24 Aug 2016
Kieran’s Our City, Our Town Article,
Cork Independent, 25 August 2016
Walks Through History
National Heritage Week is nearing its end (20th – 28th August). I have two more tours to finish out the week. The first on the Friar’s Walk area is on this Friday 26 August 2016 – meet at Red Abbey tower, Mary Street, 7pm (free, duration: two hours). The second is on this Saturday 27 August and explores the local history of The Mardyke, Fitzgerald’s Park & the Cork International Exhibition – meet at band stand, 2pm (free, duration: two hours)
The first of the walks is a new walking tour for me which begins on Red Abbey square to explore the area’s medieval origins. This small corner of the city alone can boast a medieval friary tower, the eighteenth century South Chapel, Nano Nagle’s burial ground, St Nicolas Church and all that in a 50 metre radius. Climbing up to Barrack Street, to the seventeenth century Elizabeth Fort and its adjacent barracks Cat Barracks brings the real story of the importance of protecting the old walled town and harbour of Cork. However there are many interesting sites in this area, which should really make the list of the must see historic monuments in Cork. Tracking through the adjacent Evergreen Buildings and Industry Place to St Stephen’s Place brings the walker to the former site of St Stephen’s Church, a leper colony established on the southside in medieval times, mirroring a similar colony in what is now the Mayfield area. By the early eighteenth century the old church had been replaced by a hospital and Blue Coat School for the Protestant merchant classes. The arched entrance is now bricked up, beyond which are the contemporary back gardens of housing. Nearby an old eighteenth century Anabaptist graveyard lurks under a locked and overgrown basketball court.
The legacy of the Cork Improved Dwellings Company is ever present. Established in 1860 through a shareholding idiom, one could speculate and invest, and get a return whilst at the same time providing an escape for many impoverished families from slum ridden areas of the city. The company eventually built almost 420 houses – Prosperity Square & surrounds, Rathmore Terrace on St Patrick’s Hill and Hibernian Buildings on Albert Road became their flagship projects. This company managed its housing stock till 1961, when the company was liquidated when it sold off its shares to a local investor – through Mr Swanton, a solicitor in town. If anyone has more detail on this I would to hear it.
Another and a very interesting particular venture was opened in 1863, that of a large tower and formal gardens owned by Michael Callanan, a city merchant. The idea for such a project grew out of Callanan inspiration by the Crystal Palace Exhibition in London, which he visited in 1851. A high limestone tower would be the central point of Callanan’s proposal. The estimated cost of the scheme was £50,000. Ornamental gardens were designed and the tall tower was constructed approximately, 25 to 30 metres in height, which assumed the shape of a medieval tall castle. With over one hundred steps to the top and crennellated at the top, the tower provided panoramic views of the city.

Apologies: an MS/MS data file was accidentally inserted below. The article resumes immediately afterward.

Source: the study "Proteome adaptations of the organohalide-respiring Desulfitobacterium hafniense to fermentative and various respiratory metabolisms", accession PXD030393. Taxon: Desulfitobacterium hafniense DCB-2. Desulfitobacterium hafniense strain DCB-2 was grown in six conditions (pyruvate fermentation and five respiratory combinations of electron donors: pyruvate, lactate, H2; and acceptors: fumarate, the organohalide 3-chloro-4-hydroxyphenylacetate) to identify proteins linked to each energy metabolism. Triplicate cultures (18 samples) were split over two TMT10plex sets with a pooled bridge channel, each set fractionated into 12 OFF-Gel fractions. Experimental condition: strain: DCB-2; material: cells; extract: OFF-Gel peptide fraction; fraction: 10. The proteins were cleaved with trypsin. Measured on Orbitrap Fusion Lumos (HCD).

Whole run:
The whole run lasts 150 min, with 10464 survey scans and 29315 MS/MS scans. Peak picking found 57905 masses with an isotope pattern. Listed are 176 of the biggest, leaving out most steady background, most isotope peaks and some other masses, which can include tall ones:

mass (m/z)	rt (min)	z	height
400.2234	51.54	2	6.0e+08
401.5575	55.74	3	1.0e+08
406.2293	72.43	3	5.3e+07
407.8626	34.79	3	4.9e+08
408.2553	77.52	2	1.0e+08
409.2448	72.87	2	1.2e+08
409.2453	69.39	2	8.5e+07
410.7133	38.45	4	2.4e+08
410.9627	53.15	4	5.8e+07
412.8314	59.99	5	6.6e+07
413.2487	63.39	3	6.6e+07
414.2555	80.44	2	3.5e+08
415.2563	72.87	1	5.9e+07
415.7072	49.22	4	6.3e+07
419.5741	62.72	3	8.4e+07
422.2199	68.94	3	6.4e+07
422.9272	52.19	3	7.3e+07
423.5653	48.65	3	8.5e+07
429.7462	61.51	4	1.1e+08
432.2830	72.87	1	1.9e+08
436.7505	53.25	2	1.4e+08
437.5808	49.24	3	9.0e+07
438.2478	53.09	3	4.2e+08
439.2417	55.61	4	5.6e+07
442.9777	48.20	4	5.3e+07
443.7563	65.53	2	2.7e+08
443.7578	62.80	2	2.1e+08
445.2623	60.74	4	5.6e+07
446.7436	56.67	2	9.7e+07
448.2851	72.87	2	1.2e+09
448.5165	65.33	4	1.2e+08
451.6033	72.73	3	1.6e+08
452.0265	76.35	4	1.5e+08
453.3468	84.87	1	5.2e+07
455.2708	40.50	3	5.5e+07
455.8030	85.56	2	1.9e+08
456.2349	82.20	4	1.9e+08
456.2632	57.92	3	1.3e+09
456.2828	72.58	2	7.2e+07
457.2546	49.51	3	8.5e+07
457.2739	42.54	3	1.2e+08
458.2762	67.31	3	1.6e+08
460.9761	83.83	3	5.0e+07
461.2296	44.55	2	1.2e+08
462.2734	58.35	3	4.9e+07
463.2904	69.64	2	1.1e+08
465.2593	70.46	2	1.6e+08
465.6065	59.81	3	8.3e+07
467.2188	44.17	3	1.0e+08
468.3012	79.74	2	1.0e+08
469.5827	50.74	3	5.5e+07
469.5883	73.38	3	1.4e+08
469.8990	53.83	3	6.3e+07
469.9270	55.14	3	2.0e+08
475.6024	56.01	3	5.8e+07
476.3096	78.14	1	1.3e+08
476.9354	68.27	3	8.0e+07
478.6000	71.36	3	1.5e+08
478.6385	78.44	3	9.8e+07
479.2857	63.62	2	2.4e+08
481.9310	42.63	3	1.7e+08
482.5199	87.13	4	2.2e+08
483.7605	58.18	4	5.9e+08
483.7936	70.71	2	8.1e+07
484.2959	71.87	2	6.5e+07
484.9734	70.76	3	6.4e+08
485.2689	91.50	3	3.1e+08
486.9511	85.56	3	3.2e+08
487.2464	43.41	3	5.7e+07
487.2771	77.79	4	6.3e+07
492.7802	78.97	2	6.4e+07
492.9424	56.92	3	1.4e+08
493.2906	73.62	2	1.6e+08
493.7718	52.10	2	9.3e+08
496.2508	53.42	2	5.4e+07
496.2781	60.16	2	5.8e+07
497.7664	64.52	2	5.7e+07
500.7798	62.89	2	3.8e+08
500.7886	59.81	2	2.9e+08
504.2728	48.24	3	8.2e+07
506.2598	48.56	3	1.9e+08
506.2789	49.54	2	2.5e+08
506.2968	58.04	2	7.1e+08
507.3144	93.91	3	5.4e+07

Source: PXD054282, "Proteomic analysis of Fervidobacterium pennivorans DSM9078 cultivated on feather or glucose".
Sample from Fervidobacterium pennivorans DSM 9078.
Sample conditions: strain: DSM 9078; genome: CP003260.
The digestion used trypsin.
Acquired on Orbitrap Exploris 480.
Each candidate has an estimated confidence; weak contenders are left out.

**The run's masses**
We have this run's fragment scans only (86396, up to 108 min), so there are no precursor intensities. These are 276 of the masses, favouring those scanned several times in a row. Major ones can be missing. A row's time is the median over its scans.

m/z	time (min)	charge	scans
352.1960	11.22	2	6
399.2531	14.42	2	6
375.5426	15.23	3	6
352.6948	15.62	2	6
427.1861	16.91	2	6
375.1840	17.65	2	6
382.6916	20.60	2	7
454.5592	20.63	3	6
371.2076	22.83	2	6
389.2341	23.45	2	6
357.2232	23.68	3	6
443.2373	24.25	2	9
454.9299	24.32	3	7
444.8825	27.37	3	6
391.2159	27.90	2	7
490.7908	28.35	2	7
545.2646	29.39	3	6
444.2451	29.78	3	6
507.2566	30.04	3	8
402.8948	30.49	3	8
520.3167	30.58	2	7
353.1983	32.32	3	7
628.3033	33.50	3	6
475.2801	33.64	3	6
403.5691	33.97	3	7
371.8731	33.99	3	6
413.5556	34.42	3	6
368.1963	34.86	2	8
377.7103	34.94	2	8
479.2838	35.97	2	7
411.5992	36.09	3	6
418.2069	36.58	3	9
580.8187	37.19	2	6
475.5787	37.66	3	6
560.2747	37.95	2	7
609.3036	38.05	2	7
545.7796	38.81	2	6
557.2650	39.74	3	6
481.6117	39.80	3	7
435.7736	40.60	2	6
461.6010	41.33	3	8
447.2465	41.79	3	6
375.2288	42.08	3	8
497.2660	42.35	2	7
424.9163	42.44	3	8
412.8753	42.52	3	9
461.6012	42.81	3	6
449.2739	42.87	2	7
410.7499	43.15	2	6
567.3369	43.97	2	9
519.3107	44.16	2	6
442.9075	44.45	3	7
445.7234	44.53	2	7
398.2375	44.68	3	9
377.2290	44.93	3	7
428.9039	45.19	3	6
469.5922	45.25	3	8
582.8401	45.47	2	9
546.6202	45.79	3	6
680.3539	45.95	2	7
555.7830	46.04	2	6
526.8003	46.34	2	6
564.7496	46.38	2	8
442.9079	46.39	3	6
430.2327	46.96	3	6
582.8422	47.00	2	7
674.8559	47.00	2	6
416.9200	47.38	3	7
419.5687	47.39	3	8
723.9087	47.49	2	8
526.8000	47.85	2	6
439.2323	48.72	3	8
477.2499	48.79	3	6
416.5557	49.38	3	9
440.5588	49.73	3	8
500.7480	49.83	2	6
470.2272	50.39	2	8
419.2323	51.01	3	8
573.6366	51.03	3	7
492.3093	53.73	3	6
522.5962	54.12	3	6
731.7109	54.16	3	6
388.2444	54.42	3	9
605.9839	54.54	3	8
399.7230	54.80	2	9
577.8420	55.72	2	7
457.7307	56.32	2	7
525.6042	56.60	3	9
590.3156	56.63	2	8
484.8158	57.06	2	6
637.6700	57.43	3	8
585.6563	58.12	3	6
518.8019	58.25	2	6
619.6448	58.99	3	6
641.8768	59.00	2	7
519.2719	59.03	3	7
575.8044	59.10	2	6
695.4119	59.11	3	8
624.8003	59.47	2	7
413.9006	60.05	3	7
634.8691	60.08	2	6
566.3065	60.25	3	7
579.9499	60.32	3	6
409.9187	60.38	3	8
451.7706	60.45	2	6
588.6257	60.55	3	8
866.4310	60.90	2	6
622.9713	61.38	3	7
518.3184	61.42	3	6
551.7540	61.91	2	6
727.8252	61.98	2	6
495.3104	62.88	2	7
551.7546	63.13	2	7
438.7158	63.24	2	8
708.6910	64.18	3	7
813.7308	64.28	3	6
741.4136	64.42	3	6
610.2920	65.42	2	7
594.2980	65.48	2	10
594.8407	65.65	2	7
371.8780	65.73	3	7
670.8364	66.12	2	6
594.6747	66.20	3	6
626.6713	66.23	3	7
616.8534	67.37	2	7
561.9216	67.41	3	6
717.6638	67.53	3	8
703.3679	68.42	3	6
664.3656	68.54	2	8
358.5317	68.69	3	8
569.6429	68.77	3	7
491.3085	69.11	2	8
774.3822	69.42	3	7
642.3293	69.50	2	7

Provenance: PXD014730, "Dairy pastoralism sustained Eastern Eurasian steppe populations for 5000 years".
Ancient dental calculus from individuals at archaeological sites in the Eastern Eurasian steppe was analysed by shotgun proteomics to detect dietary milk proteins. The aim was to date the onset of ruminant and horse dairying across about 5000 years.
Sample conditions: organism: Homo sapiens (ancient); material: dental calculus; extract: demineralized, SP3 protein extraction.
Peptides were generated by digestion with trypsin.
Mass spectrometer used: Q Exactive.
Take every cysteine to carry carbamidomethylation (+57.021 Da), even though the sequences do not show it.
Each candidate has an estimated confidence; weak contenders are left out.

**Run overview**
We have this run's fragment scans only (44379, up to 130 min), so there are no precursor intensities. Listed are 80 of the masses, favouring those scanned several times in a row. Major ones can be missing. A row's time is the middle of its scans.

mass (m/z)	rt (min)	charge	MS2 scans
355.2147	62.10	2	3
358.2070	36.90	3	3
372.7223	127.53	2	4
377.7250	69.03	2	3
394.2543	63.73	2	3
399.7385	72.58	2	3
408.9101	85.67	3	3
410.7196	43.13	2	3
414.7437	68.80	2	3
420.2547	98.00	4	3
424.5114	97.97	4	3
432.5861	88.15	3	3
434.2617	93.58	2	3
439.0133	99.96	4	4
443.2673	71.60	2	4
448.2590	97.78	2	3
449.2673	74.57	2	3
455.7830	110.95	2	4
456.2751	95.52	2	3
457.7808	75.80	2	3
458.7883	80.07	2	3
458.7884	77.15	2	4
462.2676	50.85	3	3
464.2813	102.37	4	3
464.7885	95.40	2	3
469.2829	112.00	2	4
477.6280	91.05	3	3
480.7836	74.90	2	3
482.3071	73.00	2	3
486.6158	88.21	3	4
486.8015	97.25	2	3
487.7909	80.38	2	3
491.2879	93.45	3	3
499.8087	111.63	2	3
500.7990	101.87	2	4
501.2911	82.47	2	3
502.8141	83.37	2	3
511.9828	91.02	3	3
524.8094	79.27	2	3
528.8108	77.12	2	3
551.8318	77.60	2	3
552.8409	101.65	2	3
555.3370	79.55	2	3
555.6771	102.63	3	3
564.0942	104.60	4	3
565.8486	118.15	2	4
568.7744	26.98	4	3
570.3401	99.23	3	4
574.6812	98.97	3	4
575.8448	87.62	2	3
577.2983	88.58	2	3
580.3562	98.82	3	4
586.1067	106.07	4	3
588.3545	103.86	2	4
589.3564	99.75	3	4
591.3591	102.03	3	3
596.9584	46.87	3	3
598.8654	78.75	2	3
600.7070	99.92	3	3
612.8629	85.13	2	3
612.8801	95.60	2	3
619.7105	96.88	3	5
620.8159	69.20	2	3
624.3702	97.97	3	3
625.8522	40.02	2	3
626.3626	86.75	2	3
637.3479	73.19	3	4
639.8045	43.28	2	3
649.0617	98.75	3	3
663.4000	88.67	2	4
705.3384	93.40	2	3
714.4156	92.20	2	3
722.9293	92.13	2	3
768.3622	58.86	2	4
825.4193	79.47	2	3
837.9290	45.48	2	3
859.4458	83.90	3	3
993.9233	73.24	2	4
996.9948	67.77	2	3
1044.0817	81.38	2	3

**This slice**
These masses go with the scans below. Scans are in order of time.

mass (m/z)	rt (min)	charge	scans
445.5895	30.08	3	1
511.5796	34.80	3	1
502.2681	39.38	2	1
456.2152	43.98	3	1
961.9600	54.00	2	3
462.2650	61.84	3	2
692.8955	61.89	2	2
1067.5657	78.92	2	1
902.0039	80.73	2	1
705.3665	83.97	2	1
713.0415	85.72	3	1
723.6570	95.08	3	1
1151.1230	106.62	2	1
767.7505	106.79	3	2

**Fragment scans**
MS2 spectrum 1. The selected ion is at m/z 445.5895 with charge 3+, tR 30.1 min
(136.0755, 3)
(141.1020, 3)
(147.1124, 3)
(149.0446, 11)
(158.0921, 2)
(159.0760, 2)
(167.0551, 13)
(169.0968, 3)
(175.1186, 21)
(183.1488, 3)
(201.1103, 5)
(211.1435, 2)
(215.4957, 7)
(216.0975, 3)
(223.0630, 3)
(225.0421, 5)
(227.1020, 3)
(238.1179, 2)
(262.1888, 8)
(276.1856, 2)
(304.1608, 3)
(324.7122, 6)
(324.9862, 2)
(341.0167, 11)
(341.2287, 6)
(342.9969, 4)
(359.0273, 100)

Once the initial gardens and tower were in place, Callanan attempted to attract the finances of others by glorifying his project by placing large advertisements in local street directories and newspapers. In 1871, an account in a city of Cork directory outlined Callanan’s several attractions around the tower – seven acres of “pleasure grounds”, a new and spacious concert hall in construction, space for athletic sports, gymnastics, and olympic games, archery and cricket, a racket court and ball alley. An extensive racecourse was proposed to be laid down in lawn grass and to be afforded a level run of nearly half-a-mile.
Callanan stated that it was his attention to occasionally produce pyrotechnic displays and to devise entertainments, which would introduce as he noted “some of the choicest resources of the Polytechnic Art”. Regarding refreshments, the leading feature in this department consisted of ‘XX’ and ‘XXX’ porter from the old and celebrated firm of Beamish and Crawford. Wines, ales, and spirits were deemed of the best quality. Tea and coffee, fruits were supplied during the season.
In the 1871 advertisement, Callanan, sought to remind citizens that the tower was erected by him for the sole benefit of the sick poor of the city. Entrance prices to the Tower Gardens are unknown and all classes of people were welcomed. For the satisfaction of all parties, an arrangement was made by placing a Protestant and a Roman Catholic relief box at the entrance of the tower, accessible only to the officers of the respective communities.
However, by Guy’s street directory of Cork in 1875-6, the tower gardens were vacant and closed. Numerous references to it during court cases listed in the Cork Examiner detail it as a place, which attracted too much undesirable drinking sessions and sexual behaviour. As a result, much of the facilities and buildings were taken down apart from the viewing tower. Today, the tower is still a prominent landmark on the south side of the city and forms a backdrop to the gardens behind Tower Street. The formal gardens are long gone and what remains is the external shell of the tower with over a dozen windows to be seen.
Come on the tours!
858a. Callanan’s Tower as presented in Fulton’s Cork Street Directory 1871 (source: Cork City Library)
858b. Callanan’s Tower, present day (picture: Kieran McCarthy)